When money is cheap, there's only one reason to lease a car instead of buying it.

It's the same reason people turn in their smartphones every two years.

You'd think that post-recession drivers would want to avoid financing and debt, but that hasn't been the case with car buyers at all. The Federal Reserve Bank of New York notes that U.S. auto loan debt stood at $1.1 trillion in June. That's $97 billion more than it was a year ago and is the second-fastest-growing portion of consumer debt behind only the $246 billion increase in mortgage debt from 2015 that brought the nation's mortgage tab to $8.36 trillion.

Auto loan debt is within a hair of U.S. student loan debt ($1.26 trillion) and is nearly $400 billion more than the nation's $726 billion credit card debt. While 3.5% of auto loans that are past due, that's nothing when compared to the 7.2% of credit card debt and 11.1% of student loan debt that's similarly in arrears.

Unfortunately, that default rate exceeds the 1.8% of mortgages that are behind on their payments and is up from 3.2% in 2014 and just 2.2% in pre-recession 2006. It's also worrisome that 22% of all car loans fall into the "subprime" category of borrowers with credit scores of 620 or less.

"Growth rates continue at unsustainable levels," says Nick Clements, former banker turned consumer advocate and founder of personal finance advice site MagnifyMoney. "Too much risk is being taken, and defaults will be coming."

Even new auto loans at credit unions a have jumped 15.7% within the last year, accounting for 18.4% of total loan growth, increasing $20.7 billion year-over-year and adding 572,550 new auto loans the national total, according to credit union analysts Callahan & Associates. Used car loans, meanwhile, rose 13.4% since August of last year, account for 25.8% of all loan growth during that span and have an average balance of $11,941.

David Walters, certified financial planner and certified public accountant with Palisades Hudson Financial Group, notes that drivers who plan on staying with the same car long-term have only one real option.

"The longer you own your car, the more you'll save buying versus leasing," he says.

A recent report by personal finance site WalletHub discovered that automakers' finance arms charged 1.45% on average for 36-month car loans from July through September versus a 4.58% annual percentage rate for leases. If you have your eye on a Mini, for example, the 0% finance rate for loans turns into a 7.8% APR if you decide to lease. Want a Dodge? A 2.9% finance rate jumps to an industry-high 10% APR for leases. Even Mercedes-Benz, Audi and BMW lease rates didn't exceed 5%.

Walters also argues that buying gives you more control. You can sell or trade in your car whenever you like and, if you own a car outright, there are no restrictions on how you can use your cash. You also don't have to worry about excess mileage or wear and tear.

"Buying a car also frees you from worry about incidents that can trigger fees in a lease," Walters says. "Leases have penalties for excess mileage and for wear and tear. And if you want to customize your car, you can."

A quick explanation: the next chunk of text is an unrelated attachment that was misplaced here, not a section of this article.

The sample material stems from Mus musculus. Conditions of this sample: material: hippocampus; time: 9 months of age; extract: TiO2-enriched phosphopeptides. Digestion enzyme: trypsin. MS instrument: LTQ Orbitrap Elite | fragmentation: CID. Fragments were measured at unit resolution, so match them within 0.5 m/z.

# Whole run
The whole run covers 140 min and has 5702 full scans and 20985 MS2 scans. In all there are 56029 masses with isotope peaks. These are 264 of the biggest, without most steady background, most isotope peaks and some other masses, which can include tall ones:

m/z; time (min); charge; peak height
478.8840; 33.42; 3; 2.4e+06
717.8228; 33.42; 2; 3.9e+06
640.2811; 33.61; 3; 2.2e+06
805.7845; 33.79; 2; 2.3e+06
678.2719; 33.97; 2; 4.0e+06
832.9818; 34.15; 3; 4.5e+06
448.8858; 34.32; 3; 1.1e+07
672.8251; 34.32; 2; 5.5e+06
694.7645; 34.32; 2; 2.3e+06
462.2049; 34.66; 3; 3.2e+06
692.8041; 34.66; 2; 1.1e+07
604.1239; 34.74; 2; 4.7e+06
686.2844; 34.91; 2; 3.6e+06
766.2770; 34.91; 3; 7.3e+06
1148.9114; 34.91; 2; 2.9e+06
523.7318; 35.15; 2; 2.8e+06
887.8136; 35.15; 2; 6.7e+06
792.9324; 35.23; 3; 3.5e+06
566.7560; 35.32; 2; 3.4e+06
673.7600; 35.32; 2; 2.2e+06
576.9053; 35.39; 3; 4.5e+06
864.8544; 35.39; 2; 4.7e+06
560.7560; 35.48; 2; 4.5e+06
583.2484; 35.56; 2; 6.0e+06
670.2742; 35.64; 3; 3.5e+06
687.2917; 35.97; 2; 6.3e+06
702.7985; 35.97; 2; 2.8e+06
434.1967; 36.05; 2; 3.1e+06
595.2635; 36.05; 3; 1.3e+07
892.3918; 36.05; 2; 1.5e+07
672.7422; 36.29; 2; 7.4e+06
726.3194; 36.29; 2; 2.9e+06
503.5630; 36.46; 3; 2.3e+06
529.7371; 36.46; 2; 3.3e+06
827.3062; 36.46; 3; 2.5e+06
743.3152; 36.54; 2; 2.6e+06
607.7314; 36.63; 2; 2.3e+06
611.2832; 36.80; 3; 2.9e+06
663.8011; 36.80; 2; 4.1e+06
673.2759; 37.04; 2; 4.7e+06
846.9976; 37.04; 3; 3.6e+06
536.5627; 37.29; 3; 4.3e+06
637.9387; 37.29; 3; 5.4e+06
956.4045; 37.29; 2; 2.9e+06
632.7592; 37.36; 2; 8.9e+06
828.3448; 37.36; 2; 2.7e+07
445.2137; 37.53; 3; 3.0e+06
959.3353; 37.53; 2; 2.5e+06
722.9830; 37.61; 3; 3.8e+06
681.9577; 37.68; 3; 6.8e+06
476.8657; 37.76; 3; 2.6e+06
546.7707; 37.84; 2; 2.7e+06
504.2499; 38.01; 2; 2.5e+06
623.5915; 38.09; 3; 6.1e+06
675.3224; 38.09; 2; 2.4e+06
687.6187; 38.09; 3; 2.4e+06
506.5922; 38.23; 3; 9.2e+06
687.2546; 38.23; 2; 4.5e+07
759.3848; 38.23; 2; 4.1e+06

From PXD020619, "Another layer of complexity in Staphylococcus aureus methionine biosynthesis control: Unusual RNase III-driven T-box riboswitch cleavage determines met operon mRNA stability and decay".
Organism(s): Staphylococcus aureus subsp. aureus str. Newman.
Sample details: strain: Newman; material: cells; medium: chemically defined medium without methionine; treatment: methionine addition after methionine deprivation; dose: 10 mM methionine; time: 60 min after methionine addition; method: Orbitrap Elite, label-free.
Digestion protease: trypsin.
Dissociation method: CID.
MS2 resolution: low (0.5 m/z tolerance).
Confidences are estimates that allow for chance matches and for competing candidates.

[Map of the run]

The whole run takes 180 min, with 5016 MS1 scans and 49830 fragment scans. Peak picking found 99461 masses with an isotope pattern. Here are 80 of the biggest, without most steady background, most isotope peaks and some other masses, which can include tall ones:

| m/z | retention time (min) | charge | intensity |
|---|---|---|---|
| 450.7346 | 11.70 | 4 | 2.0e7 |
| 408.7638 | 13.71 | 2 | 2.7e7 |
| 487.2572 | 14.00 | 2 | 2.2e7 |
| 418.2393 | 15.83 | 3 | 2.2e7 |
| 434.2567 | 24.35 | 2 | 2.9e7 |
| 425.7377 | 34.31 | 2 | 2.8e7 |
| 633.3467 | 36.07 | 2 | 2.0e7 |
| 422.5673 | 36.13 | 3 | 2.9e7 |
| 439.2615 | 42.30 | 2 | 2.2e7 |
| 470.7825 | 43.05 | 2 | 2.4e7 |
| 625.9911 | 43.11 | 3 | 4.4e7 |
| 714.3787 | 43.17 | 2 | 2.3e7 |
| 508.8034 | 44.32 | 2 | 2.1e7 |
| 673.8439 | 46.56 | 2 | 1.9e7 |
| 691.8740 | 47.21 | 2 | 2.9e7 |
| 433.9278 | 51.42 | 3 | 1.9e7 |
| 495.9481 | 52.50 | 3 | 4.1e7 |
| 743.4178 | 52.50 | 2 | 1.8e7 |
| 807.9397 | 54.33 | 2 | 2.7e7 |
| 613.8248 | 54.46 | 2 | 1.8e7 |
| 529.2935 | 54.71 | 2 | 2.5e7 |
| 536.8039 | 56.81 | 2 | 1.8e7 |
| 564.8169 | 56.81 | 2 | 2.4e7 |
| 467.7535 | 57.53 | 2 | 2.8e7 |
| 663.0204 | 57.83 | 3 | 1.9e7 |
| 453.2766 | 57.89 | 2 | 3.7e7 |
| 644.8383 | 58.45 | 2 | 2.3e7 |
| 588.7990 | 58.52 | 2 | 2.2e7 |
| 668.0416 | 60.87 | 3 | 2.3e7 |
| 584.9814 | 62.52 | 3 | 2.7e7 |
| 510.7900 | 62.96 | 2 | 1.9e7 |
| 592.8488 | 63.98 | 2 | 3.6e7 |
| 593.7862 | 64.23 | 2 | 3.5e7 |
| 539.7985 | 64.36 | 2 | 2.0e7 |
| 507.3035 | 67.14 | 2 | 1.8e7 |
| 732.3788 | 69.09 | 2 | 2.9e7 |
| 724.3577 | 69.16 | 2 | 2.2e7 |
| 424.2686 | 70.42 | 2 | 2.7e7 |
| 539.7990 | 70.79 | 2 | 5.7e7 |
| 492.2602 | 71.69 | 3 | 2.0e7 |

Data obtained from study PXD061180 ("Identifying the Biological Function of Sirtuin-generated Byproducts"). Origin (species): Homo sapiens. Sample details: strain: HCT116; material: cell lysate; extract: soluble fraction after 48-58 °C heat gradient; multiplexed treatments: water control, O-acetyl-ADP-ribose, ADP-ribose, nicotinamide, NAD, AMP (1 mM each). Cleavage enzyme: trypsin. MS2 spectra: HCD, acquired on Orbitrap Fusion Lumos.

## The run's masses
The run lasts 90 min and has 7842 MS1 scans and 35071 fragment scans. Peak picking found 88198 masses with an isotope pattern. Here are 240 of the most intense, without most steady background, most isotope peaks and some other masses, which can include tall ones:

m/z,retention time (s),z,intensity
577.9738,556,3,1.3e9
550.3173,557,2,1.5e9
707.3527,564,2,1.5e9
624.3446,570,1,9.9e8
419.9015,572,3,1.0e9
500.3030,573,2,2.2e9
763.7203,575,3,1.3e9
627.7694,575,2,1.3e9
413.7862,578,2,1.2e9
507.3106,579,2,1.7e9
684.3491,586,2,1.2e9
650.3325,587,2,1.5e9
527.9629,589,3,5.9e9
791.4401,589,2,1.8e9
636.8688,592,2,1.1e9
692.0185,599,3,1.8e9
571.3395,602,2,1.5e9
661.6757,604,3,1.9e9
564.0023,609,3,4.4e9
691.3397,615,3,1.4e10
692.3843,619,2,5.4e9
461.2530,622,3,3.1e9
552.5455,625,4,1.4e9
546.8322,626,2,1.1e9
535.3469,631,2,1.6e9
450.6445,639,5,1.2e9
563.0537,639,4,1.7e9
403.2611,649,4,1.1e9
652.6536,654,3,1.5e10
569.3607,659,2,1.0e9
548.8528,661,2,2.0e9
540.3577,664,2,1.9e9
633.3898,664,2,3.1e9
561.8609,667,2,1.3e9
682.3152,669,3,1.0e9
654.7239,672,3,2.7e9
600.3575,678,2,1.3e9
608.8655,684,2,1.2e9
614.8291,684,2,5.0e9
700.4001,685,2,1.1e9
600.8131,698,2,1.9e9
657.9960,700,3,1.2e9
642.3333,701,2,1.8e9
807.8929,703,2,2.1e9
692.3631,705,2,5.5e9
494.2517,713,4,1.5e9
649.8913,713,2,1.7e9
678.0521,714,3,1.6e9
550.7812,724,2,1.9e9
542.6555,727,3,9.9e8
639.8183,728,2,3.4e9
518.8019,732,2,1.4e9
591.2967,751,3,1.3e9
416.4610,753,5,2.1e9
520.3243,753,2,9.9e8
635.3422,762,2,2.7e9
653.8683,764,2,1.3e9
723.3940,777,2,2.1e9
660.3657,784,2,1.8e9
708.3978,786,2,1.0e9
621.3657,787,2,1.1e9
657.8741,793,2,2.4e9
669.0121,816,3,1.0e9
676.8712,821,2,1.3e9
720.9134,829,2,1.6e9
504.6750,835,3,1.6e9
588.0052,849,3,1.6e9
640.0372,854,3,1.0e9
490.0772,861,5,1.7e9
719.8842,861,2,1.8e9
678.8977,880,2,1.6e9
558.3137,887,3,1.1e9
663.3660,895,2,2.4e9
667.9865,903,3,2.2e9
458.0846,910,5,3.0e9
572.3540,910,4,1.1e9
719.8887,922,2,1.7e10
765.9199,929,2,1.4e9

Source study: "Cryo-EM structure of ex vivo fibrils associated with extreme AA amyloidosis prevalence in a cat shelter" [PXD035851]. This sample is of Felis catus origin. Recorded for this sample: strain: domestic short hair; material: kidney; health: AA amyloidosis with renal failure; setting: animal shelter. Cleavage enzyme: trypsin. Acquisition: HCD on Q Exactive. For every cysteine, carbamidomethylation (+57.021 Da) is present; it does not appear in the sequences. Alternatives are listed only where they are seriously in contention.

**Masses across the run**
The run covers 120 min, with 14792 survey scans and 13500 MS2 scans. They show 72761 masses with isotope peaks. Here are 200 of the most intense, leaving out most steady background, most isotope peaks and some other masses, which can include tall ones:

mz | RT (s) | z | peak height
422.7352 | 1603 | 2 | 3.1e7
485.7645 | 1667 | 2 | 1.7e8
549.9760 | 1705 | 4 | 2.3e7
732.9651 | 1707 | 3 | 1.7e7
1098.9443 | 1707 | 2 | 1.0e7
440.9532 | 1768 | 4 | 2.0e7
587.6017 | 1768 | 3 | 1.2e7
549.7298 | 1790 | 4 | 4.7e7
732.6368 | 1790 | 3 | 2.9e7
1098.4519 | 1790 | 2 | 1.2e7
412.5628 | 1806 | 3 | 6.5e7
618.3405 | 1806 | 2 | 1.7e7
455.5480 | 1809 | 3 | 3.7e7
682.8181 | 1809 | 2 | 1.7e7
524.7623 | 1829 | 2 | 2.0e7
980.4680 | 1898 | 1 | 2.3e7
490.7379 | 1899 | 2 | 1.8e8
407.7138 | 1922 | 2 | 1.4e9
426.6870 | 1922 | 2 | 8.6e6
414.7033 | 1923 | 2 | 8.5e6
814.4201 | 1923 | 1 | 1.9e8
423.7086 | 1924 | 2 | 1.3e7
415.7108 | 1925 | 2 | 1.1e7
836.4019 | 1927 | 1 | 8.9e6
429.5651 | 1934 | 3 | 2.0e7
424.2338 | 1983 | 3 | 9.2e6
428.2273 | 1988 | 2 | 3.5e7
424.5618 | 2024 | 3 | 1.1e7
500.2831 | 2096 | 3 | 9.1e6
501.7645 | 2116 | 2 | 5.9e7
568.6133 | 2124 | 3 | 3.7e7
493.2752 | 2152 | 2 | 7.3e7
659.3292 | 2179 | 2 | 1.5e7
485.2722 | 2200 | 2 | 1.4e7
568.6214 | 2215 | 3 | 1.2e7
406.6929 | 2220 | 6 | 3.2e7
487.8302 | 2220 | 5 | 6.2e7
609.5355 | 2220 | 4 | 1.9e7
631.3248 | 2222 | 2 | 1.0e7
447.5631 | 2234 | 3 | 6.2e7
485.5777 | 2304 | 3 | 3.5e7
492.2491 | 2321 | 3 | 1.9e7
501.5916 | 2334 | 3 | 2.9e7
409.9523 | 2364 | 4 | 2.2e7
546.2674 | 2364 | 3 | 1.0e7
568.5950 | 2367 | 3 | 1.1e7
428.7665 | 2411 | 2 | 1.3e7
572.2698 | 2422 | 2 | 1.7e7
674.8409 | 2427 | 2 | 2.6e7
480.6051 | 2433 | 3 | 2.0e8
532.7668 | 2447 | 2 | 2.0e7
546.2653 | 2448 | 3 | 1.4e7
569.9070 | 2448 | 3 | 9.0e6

Though Walters suggests that buying is a better deal because the diminishing rate of depreciation makes it cost less to own an older car than a newer one, this brings us to the one good reason to lease: updating. When a lease ends in two to four years, lessees typically move on to another lease. Models update, features are enhanced and the terms of a lease still require less of a down payment than the 10% to 20% that financed purchases require up front. In some cases, the dealer will waive it altogether.

Meanwhile the cost of buying also includes higher monthly payments that result from paying the entire purchase price as well as interest and finance charges. With a lease, you don't pay the cost of the car, but that of the depreciation. Also, when you're done with the vehicle, you don't have to worry about the price you'll get for it. If you manage to end your lease without going over your mileage limit or missing routine maintenance, there's a good chance you'll score a better deal on your next lease.

"If you'll definitely want a new car in a few years, you may end up paying enough in finance charges that leasing is the more logical option," Walters says.

That said, you're sacrificing flexibility and equity. You can't end a lease early without paying early termination fees that are as much, if not more, than the cost of completing the lease. Even if you manage to avoid mileage penalties for going over the typical 12,000- to 15,000-mile-per-year limit, there's a chance that the dealer may not find the wear that your pets and kid put on a car nearly as "normal" as you do.

Then there's the small issue that you're always going to need excellent credit to get a lease. Granted Overall, buyers who have fair credit will spend $6,671 in additional interest payments over the life of a $20,000, five-year loan than their counterparts with excellent credit, but at least they can get a loan.

At any rate, it always makes sense to haggle. Walters notes that you'll get a better deal if you negotiate as if you plan to buy the car, even if you decide to lease. That way, you'll get a decent price and some additional trade-in value for your trouble.

"Match your decision to your needs, finances and lifestyle to minimize the cost of owning cars over the long term," he says.

This article is commentary by an independent contributor. At the time of publication, the author held no positions in the stocks mentioned.